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IPA Peru partnered with the Inter-American Development Bank (IDB) and the Ministries of Education in Colombia, Costa Rica, El Salvador, and Peru to study the effects of COVID-19 on educational systems in Latin America. In Peru, IPA conducted 4,939 surveys representing 2.3 percent of total pre-school and kindergarten enrollment in the country using two recruitment modes: a phone survey and a self-administered survey recruited using WhatsApp. Surveys that target caregivers of school-age children were more likely to reach women (respondents who identified as female) than men, but the way in which sample members are recruited can have a big impact on how large a majority women make up. In this case, with WhatsApp we reached an even higher share of women (91 percent versus 9 percent men) than phone (72 percent women versus 28 percent men). WhatsApp respondents were also younger. The research team hypothesized that the recruitment mode and administrative list construction combined to produce...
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Phone Survey Methods Resource
Date:
January 25, 2021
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IPA Uganda conducted a random digit dial (RDD) survey on consumer protection issues with a completely virtual phone bank and a quota sampling protocol meant to cover a broad selection of adults in the country. Quota sampling involves placing calls until a quota is reached for each combination of respondent characteristics, whose prevalence in the target population is believed to be known. It is a good way to achieve samples that are representative along key dimensions. In some cases, it can increase time and monetary costs substantively to meet quotas for rare combinations of respondent characteristics.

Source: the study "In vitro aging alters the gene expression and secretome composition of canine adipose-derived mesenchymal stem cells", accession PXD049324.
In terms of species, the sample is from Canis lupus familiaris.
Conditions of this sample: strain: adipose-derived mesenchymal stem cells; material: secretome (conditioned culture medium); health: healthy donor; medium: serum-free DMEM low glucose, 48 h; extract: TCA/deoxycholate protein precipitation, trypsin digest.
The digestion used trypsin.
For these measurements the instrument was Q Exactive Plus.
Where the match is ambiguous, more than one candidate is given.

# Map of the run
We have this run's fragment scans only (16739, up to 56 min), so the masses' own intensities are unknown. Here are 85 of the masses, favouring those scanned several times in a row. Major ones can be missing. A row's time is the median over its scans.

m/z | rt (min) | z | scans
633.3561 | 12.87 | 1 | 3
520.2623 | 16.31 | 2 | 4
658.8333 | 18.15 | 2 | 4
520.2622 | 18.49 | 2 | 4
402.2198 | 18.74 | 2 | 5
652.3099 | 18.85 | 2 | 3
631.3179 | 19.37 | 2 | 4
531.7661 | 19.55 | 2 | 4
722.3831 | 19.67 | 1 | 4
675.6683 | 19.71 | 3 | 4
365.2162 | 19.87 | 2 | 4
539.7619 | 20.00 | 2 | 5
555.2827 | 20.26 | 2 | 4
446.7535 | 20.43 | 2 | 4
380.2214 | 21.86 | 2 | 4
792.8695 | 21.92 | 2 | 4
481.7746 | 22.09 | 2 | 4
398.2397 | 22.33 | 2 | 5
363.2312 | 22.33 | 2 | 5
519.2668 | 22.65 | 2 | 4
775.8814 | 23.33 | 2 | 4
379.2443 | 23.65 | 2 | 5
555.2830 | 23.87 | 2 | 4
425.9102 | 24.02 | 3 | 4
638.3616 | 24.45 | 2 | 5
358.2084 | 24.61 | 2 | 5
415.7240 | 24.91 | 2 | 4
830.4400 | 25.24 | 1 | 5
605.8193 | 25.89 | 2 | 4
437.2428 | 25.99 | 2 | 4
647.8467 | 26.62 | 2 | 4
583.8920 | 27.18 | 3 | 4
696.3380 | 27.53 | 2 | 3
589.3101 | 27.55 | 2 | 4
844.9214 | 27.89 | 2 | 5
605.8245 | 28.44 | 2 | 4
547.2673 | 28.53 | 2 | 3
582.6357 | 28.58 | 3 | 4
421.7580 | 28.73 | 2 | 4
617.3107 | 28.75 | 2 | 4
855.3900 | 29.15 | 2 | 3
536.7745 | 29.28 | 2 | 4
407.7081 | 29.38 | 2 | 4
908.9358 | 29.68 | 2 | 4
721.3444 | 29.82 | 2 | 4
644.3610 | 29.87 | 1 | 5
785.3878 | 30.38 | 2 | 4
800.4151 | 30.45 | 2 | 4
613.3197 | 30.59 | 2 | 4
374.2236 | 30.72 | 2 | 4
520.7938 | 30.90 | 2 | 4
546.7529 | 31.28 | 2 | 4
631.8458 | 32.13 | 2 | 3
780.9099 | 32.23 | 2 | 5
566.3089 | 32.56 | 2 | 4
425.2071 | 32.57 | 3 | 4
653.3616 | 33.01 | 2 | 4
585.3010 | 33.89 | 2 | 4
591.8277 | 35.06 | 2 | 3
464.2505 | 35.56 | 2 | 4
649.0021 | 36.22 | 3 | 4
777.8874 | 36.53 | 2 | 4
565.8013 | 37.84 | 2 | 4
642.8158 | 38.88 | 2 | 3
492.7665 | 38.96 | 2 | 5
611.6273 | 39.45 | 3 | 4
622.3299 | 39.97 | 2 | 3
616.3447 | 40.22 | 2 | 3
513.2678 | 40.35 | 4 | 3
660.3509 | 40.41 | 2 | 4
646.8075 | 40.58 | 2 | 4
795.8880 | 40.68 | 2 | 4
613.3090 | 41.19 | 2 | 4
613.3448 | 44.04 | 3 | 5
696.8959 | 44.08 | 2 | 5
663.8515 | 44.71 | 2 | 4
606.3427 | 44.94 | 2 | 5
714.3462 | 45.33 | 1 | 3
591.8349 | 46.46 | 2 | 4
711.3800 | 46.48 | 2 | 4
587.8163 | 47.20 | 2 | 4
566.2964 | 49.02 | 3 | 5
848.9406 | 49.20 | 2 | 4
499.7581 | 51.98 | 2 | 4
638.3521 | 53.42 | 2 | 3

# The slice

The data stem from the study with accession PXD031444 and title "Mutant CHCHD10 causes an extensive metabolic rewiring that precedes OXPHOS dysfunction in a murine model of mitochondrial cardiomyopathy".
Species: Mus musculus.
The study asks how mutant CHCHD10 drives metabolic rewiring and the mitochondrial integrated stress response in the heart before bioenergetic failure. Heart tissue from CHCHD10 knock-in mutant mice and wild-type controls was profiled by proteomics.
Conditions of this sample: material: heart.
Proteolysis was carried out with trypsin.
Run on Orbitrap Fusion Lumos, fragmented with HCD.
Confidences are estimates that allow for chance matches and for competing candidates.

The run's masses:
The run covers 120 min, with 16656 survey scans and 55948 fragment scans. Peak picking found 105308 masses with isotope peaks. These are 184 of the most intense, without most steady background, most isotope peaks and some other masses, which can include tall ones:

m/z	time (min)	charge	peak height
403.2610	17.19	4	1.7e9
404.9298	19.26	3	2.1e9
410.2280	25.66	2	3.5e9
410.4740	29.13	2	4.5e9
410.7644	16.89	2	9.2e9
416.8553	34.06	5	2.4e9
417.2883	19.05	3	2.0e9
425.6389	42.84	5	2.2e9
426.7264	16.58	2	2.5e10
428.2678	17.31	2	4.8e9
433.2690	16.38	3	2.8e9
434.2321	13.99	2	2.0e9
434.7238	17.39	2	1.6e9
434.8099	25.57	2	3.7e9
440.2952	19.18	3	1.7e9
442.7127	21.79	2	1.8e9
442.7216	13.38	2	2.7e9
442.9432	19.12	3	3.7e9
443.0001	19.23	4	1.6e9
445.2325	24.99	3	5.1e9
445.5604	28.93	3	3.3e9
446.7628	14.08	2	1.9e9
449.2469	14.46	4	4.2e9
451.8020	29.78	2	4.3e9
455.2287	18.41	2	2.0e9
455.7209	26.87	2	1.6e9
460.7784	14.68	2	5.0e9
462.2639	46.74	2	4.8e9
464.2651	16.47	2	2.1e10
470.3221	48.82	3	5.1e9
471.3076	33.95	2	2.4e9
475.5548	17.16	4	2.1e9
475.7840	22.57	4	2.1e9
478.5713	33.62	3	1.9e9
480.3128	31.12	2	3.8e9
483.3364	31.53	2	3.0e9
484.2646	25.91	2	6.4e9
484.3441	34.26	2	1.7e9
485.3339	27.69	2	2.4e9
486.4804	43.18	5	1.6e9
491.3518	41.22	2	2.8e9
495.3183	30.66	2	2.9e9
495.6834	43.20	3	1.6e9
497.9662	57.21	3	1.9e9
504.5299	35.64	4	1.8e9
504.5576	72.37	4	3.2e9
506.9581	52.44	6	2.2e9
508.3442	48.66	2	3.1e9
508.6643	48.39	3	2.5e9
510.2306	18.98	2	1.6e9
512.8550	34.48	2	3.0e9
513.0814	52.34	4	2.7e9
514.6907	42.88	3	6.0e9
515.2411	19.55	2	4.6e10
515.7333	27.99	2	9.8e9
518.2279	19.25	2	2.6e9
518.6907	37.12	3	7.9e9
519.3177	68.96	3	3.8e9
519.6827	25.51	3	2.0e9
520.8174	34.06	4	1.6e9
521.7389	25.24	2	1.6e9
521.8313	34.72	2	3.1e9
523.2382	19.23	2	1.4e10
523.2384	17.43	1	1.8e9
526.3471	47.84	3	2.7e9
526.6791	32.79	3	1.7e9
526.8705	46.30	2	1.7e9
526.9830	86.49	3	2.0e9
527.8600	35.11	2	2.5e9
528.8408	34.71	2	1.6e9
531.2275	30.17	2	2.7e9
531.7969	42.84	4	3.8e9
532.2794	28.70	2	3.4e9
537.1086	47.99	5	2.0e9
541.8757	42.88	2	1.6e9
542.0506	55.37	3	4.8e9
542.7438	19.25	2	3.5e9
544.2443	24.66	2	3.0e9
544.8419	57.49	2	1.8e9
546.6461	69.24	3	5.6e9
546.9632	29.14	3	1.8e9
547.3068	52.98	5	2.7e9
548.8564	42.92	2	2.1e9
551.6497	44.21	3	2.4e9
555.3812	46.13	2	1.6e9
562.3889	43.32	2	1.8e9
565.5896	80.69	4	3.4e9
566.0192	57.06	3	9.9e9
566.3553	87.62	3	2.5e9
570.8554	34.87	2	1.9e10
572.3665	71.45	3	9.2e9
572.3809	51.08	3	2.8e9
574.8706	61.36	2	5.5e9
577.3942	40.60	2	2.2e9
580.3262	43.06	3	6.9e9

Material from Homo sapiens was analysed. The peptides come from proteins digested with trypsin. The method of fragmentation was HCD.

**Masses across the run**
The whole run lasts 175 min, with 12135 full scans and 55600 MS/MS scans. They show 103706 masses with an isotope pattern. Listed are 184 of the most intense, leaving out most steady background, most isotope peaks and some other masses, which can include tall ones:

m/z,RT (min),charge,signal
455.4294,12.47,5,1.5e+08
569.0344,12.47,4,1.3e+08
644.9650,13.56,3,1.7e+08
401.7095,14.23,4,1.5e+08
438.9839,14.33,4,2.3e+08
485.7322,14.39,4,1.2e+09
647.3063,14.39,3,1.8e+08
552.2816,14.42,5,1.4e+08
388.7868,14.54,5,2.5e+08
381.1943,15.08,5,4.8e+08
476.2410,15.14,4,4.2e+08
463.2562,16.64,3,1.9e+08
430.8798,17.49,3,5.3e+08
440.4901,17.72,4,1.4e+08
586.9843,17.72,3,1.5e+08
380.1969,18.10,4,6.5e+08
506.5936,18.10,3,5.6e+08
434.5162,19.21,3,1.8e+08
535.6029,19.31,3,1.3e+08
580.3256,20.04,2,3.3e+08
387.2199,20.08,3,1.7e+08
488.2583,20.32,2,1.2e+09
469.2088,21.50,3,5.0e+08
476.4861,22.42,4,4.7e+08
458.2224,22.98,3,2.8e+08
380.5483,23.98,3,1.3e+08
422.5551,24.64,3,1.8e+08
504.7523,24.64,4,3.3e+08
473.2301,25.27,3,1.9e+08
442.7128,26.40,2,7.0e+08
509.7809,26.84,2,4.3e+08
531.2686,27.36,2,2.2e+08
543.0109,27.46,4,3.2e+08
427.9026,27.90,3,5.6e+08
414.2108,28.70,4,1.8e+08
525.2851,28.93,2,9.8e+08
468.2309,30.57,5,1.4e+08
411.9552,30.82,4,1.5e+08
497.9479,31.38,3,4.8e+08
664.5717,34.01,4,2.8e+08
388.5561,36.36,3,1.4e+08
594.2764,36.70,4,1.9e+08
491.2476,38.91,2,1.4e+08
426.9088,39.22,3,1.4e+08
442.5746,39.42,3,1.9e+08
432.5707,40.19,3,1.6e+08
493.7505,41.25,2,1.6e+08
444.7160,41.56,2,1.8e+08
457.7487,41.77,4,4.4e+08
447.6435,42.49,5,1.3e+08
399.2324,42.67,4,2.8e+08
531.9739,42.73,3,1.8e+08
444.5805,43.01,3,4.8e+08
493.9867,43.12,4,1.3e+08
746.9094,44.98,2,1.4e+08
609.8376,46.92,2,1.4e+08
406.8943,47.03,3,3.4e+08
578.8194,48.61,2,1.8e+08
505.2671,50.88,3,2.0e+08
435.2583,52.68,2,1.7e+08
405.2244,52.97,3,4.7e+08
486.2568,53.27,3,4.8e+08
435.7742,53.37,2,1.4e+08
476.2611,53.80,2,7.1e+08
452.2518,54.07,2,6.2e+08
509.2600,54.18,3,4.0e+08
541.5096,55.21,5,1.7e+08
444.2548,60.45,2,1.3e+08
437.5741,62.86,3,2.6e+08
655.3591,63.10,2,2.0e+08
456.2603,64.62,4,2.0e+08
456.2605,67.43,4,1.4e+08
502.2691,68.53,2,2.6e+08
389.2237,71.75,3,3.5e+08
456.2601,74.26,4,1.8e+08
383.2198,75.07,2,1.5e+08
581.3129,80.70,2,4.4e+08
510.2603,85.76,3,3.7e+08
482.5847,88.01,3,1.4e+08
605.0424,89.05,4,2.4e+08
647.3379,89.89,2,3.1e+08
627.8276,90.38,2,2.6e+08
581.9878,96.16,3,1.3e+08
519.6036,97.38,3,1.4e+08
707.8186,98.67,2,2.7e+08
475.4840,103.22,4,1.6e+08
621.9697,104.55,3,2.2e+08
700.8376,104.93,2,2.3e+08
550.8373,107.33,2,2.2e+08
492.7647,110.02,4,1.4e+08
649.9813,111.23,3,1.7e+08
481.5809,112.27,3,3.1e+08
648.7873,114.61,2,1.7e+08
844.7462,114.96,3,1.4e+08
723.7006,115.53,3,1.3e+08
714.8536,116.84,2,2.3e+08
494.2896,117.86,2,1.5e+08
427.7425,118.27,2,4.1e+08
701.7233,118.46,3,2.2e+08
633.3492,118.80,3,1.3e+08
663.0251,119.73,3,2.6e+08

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Phone Survey Methods Resource
Date:
January 25, 2021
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Standard quality control procedures for face-to-face surveys use a set of techniques to measure data quality including resurveying respondents on a subset of questions (“backchecking”), accompanying enumerators during the start of the survey to target retraining, and a set of automated data checks. The pivot to remote survey modes made some of these quality control processes impossible to implement.   IPA Colombia piloted a data quality review system meant to improve retention rates and response quality during a high-frequency computer-assisted telephone interview (CATI) that lasted eight days. Due to concerns about low response rate in the follow-up, the project team elected to not backcheck surveys, where researchers resurvey a random subset of respondents to estimate data quality measures. Instead, the project team leveraged audio metadata and double entry from audio recordings to identify potential errors and areas of improvement for interviewer retraining.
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Phone Survey Methods Resource
Date:
January 25, 2021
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Researchers often have a database of addresses as a starting point for sampling design. They often want to sample from some geographic unit like a neighborhood. To do this, they need geospatial data, which is a set of coordinates that represent the boundaries of the geographic unit, and software capable of locating these coordinates. This is called geolocation. This brief describes the performance of two tools that IPA Colombia used to sample respondents based on geolocated data. The Google Geolocation API and QGIS outperformed ArcGIS in terms of geolocation accuracy by a substantive margin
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Phone Survey Methods Resource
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January 25, 2021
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I present evidence that unmet liquidity needs for indivisible, "lumpy," expenditures increase demand for betting as a second-best method of liquidity generation in the presence of financial constraints. With a sample of 1,708 sports bettors in Kampala, Uganda, I show that participants' targeted payouts are linked to anticipated expenditures, while winnings increase lumpy expenditures disproportionately. I show that a randomized savings treatment decreases demand for betting. And I use two lab-in-the-field experiments to show that unmet liquidity needs and saving ability are important mechanisms. These results cannot be explained by betting as a purely normal good.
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Published Paper
Date:
January 10, 2021